It’s a love story that resulted in a restaurant.
Eight years ago, Tony Iseinoski, who spoke hardly a word of English, went along with a friend to a Collinsville country-and-western dance club. There, he met his future bride.
“His English was really, really bad,” Tammi Iseinoski recalled with a smile.
The friend had to act as translator. Language barrier aside, something clicked.
Sign Up and Save
Get six months of free digital access to Belleville News-Democrat
“He got my number,” she said.
“I came to help my cousin open a restaurant,” he said of coming from Macedonia to the United States. “My family has always been in the food business.”
He decided to stay.
Fast forward to 2014 and Alhambra, population 650. Polly’s Restaurant sits squarely on Main Street. The vinyl-sided building has customers coming and going all day. Married seven years in April, Tony, 39, and Tammi, 47, live in Belthalto. The eatery is called Polly’s after her childhood nickname.
“As a kid, I talked like a parrot, so that’s how I got the name,” Tammi said. A plush one hangs from the ceiling on a perch.
Tony had been working for his family and Tammi got laid off from her administrative assistant/customer service representative job at Olin Corp. when talk started about owning their own business.
“We decided we were going to open a restaurant,” said Tammi. They tried their luck first in Carlinville, but “that wasn’t working,” so they shut it down after three months, decided to cut their losses and look elsewhere.
“Tony’s brother Jimmy scouted and found this place. He owns the Chuck Wagon in Vandalia and he knew what to look for,” Tammi said. “We wanted a diner or a cafe. Something homestyle, a place where people could come in their work clothes, where the prices were right so families could eat here and not spend a lot.”
They opened Polly’s on July 7. The couple spent $30,000 and did four months of renovating and painting the former pizza place, adding a new kitchen. Customers sit among cheery yellow walls, white wainscoting and wallpaper trim sporting a 1950s diner motif. There’s seating for 40, plus another 20 can fit in the party room.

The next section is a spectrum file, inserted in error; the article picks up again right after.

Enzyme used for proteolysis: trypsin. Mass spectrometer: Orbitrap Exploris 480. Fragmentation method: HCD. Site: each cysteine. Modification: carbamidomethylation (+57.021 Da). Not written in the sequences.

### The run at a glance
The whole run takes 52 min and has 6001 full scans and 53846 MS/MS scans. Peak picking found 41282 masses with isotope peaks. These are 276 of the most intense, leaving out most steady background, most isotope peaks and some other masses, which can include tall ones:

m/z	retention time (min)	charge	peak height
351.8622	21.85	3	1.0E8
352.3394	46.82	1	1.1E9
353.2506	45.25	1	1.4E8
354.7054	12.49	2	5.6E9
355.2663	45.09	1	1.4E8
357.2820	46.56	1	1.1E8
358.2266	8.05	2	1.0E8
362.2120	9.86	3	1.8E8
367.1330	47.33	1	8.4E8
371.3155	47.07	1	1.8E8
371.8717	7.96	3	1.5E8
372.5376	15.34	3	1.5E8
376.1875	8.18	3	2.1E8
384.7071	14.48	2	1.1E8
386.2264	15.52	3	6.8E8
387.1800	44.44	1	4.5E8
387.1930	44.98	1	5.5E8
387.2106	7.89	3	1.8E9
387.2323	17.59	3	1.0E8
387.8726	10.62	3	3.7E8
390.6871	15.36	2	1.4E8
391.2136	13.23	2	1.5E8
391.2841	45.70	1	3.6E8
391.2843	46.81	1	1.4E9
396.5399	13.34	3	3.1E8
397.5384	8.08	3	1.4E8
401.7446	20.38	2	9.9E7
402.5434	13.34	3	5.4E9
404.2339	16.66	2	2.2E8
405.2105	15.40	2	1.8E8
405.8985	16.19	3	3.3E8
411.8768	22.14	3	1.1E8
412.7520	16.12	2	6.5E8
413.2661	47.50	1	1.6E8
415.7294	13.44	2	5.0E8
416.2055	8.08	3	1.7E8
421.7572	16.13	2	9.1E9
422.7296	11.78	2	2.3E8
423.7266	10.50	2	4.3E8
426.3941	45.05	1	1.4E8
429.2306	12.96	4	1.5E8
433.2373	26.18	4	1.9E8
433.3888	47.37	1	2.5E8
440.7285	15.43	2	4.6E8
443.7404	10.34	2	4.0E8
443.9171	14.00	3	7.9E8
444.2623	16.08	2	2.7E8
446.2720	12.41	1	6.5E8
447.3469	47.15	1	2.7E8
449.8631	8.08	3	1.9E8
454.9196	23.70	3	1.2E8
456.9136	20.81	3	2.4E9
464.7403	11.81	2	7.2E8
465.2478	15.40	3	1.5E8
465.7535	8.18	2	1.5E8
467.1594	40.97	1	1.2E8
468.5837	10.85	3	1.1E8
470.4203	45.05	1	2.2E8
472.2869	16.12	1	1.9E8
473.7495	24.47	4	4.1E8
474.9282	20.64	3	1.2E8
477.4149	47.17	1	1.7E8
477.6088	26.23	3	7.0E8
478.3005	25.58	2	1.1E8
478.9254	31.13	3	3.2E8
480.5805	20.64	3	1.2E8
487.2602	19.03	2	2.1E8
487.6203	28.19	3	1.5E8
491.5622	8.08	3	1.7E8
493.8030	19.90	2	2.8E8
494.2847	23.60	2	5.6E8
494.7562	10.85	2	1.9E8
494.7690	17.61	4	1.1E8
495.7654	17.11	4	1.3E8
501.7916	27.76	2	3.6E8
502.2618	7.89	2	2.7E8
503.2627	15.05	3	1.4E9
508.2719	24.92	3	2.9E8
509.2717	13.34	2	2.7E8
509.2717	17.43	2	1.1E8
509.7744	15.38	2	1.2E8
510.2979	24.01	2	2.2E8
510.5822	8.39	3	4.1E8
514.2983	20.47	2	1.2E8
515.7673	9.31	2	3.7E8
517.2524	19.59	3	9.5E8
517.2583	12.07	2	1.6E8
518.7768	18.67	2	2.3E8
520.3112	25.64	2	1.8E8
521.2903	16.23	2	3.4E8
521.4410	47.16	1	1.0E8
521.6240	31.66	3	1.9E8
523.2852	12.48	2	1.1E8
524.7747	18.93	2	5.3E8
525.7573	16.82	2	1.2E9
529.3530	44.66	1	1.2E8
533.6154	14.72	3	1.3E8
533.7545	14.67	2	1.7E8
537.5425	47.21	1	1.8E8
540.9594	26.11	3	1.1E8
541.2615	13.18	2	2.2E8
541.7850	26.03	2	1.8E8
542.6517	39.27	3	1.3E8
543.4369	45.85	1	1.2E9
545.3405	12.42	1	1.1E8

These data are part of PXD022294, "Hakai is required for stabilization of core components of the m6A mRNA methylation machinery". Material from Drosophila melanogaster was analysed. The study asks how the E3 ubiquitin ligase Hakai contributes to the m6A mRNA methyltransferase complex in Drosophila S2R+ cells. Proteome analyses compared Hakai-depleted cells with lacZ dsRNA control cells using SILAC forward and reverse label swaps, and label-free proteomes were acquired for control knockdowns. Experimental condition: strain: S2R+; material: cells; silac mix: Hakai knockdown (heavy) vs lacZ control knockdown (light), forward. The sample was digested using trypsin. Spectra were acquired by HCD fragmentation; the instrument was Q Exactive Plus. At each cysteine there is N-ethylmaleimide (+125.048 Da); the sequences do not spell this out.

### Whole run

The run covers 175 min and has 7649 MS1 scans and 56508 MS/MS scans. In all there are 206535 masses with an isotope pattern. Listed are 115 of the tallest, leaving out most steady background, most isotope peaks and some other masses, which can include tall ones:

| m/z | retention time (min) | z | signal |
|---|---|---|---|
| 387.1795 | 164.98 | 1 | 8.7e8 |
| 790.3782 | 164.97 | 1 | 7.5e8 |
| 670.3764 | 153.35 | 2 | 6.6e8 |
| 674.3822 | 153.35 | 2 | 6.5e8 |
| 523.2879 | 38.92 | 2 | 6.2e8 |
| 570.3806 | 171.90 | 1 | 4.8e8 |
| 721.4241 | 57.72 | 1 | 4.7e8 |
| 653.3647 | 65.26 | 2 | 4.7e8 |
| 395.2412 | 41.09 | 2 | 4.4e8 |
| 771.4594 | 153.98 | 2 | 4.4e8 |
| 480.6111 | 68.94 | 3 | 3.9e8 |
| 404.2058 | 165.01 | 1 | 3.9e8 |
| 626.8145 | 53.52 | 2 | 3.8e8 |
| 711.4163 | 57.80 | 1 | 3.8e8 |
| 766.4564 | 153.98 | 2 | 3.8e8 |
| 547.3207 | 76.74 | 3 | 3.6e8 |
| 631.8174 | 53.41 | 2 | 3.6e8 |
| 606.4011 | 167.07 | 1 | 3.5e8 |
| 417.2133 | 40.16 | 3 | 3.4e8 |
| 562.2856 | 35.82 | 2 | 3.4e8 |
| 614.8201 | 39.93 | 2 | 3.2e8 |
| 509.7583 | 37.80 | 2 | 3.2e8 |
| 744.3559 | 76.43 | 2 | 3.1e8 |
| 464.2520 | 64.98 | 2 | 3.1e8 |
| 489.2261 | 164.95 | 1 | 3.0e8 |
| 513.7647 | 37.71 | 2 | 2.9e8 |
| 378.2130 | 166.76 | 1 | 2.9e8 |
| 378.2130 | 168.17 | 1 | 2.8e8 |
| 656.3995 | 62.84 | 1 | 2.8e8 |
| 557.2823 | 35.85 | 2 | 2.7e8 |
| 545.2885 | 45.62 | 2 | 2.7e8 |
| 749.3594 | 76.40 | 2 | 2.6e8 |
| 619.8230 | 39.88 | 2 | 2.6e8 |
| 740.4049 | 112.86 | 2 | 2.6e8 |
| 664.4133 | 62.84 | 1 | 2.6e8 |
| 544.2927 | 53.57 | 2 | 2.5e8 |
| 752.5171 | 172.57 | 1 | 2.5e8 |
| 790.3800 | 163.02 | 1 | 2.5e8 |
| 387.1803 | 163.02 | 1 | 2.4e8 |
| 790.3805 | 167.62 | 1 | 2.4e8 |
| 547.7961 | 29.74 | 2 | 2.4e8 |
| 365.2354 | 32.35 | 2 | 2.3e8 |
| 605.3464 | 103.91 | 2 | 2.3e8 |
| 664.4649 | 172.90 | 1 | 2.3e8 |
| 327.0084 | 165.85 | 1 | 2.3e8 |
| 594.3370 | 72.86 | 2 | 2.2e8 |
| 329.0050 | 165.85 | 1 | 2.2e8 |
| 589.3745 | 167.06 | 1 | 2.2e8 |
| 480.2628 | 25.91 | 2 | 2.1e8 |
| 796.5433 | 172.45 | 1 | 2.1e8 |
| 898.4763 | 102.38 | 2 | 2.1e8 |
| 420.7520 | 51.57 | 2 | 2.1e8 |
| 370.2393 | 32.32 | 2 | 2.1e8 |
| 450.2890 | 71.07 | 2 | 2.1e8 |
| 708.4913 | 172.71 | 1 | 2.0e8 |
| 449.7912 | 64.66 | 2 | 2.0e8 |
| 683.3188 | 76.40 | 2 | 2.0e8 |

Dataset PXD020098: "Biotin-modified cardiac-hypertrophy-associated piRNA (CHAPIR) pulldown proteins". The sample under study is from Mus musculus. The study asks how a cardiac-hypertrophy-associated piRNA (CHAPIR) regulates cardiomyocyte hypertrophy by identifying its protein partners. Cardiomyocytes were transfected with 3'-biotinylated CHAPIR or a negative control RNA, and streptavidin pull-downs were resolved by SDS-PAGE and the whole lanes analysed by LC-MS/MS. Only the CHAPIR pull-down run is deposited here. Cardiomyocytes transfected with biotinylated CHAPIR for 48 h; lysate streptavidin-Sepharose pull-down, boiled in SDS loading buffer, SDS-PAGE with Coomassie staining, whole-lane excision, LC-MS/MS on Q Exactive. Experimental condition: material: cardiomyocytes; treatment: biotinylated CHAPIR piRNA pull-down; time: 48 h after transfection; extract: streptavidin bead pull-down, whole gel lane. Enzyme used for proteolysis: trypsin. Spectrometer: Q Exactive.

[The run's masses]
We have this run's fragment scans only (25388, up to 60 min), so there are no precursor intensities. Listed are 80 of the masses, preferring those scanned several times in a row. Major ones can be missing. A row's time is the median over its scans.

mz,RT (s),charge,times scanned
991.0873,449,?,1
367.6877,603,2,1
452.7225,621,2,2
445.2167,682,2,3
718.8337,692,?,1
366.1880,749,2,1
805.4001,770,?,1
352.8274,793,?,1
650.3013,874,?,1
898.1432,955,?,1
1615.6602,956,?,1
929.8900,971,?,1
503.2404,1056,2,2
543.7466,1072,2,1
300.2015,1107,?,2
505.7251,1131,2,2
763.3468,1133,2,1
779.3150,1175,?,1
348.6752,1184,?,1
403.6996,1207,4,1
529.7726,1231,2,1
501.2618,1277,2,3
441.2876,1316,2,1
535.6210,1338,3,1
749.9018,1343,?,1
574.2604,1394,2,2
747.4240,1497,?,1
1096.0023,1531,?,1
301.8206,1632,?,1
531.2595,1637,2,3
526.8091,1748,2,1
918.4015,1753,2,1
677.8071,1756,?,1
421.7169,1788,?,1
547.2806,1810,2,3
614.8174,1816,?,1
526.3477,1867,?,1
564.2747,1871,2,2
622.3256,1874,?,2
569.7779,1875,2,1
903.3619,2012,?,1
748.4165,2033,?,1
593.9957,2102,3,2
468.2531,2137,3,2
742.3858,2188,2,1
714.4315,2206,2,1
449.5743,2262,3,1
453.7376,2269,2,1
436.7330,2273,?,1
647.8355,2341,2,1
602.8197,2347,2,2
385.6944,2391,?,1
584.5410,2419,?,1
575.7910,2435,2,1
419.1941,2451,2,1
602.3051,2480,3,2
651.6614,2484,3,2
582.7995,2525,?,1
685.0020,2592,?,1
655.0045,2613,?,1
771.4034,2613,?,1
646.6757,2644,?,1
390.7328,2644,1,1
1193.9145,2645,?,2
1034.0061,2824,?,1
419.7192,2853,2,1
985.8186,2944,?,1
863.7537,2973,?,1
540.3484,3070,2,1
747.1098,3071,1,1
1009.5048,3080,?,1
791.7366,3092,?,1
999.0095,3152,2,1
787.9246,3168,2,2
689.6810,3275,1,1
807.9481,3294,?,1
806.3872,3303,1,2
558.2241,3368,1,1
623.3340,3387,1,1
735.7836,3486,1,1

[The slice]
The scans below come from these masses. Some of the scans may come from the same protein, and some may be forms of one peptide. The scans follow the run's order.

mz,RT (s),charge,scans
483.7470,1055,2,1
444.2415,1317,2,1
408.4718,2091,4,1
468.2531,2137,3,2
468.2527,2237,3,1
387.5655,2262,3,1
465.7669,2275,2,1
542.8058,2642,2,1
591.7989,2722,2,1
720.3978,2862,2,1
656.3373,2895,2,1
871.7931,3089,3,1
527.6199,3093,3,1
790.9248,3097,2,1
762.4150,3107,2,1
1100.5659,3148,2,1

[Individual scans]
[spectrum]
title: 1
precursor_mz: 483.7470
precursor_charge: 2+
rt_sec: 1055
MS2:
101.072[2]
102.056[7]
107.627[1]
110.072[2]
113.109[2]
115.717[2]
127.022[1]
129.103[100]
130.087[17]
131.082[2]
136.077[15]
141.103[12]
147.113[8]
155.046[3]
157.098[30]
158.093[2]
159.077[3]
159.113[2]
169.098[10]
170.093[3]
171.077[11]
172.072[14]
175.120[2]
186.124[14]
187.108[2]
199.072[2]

The menu is Tony’s, from Greek and Italian to classic American. Everything is homemade. Breakfast is served all day, with nine omelet choices priced no higher than $6.25, including toast and American fries. Plus, there are skillets, pancakes, french toast, waffles, steak and eggs, and biscuits and gravy.
For a small restaurant, it has a big menu for lunch and dinner, too. Seven senior menu items are no more than $6.99. Liver and onions, for example, with choice of potatoes and vegetables, is $6.59. A gyro on pita bread is $5.99. For all sandwiches, from burgers and melts to horseshoes, add $1 for fries or soup.
Every day, there are lunch specials, which they photograph and put on Facebook. It could be a Mushroom Swiss Burger with fries and soup for $6.50, or a hot meatloaf plate with potatoes, gravy and soup for $8.25. A bowl of cream of potato or stuffed pepper soup — a Tony specialty — is $2.50.
Greg Holman, of Alhambra, sat down with a co-workers for lunch on a recent weekday.
“We come in most every day,” he said. The owner of Holman Tree Service in town, he was quick to mention favorites.
“His soups are the best,” Greg said, adding that he’s usually there for dinner because his wife works late. “He makes this stuff. I don’t even know the name of it. It’s pasta with sauce. It’s really good.”
Tony laughed and he and Tammi rattled off the names of a couple pasta dishes, including Chicken Fettuccine Alfredo ($7.50).
It’s 18-hour days for Tony, but he keeps grinning. They hope some day to buy the building and move to Alhambra.
“The people here have been wonderful. Been so good to us. It makes us happy.”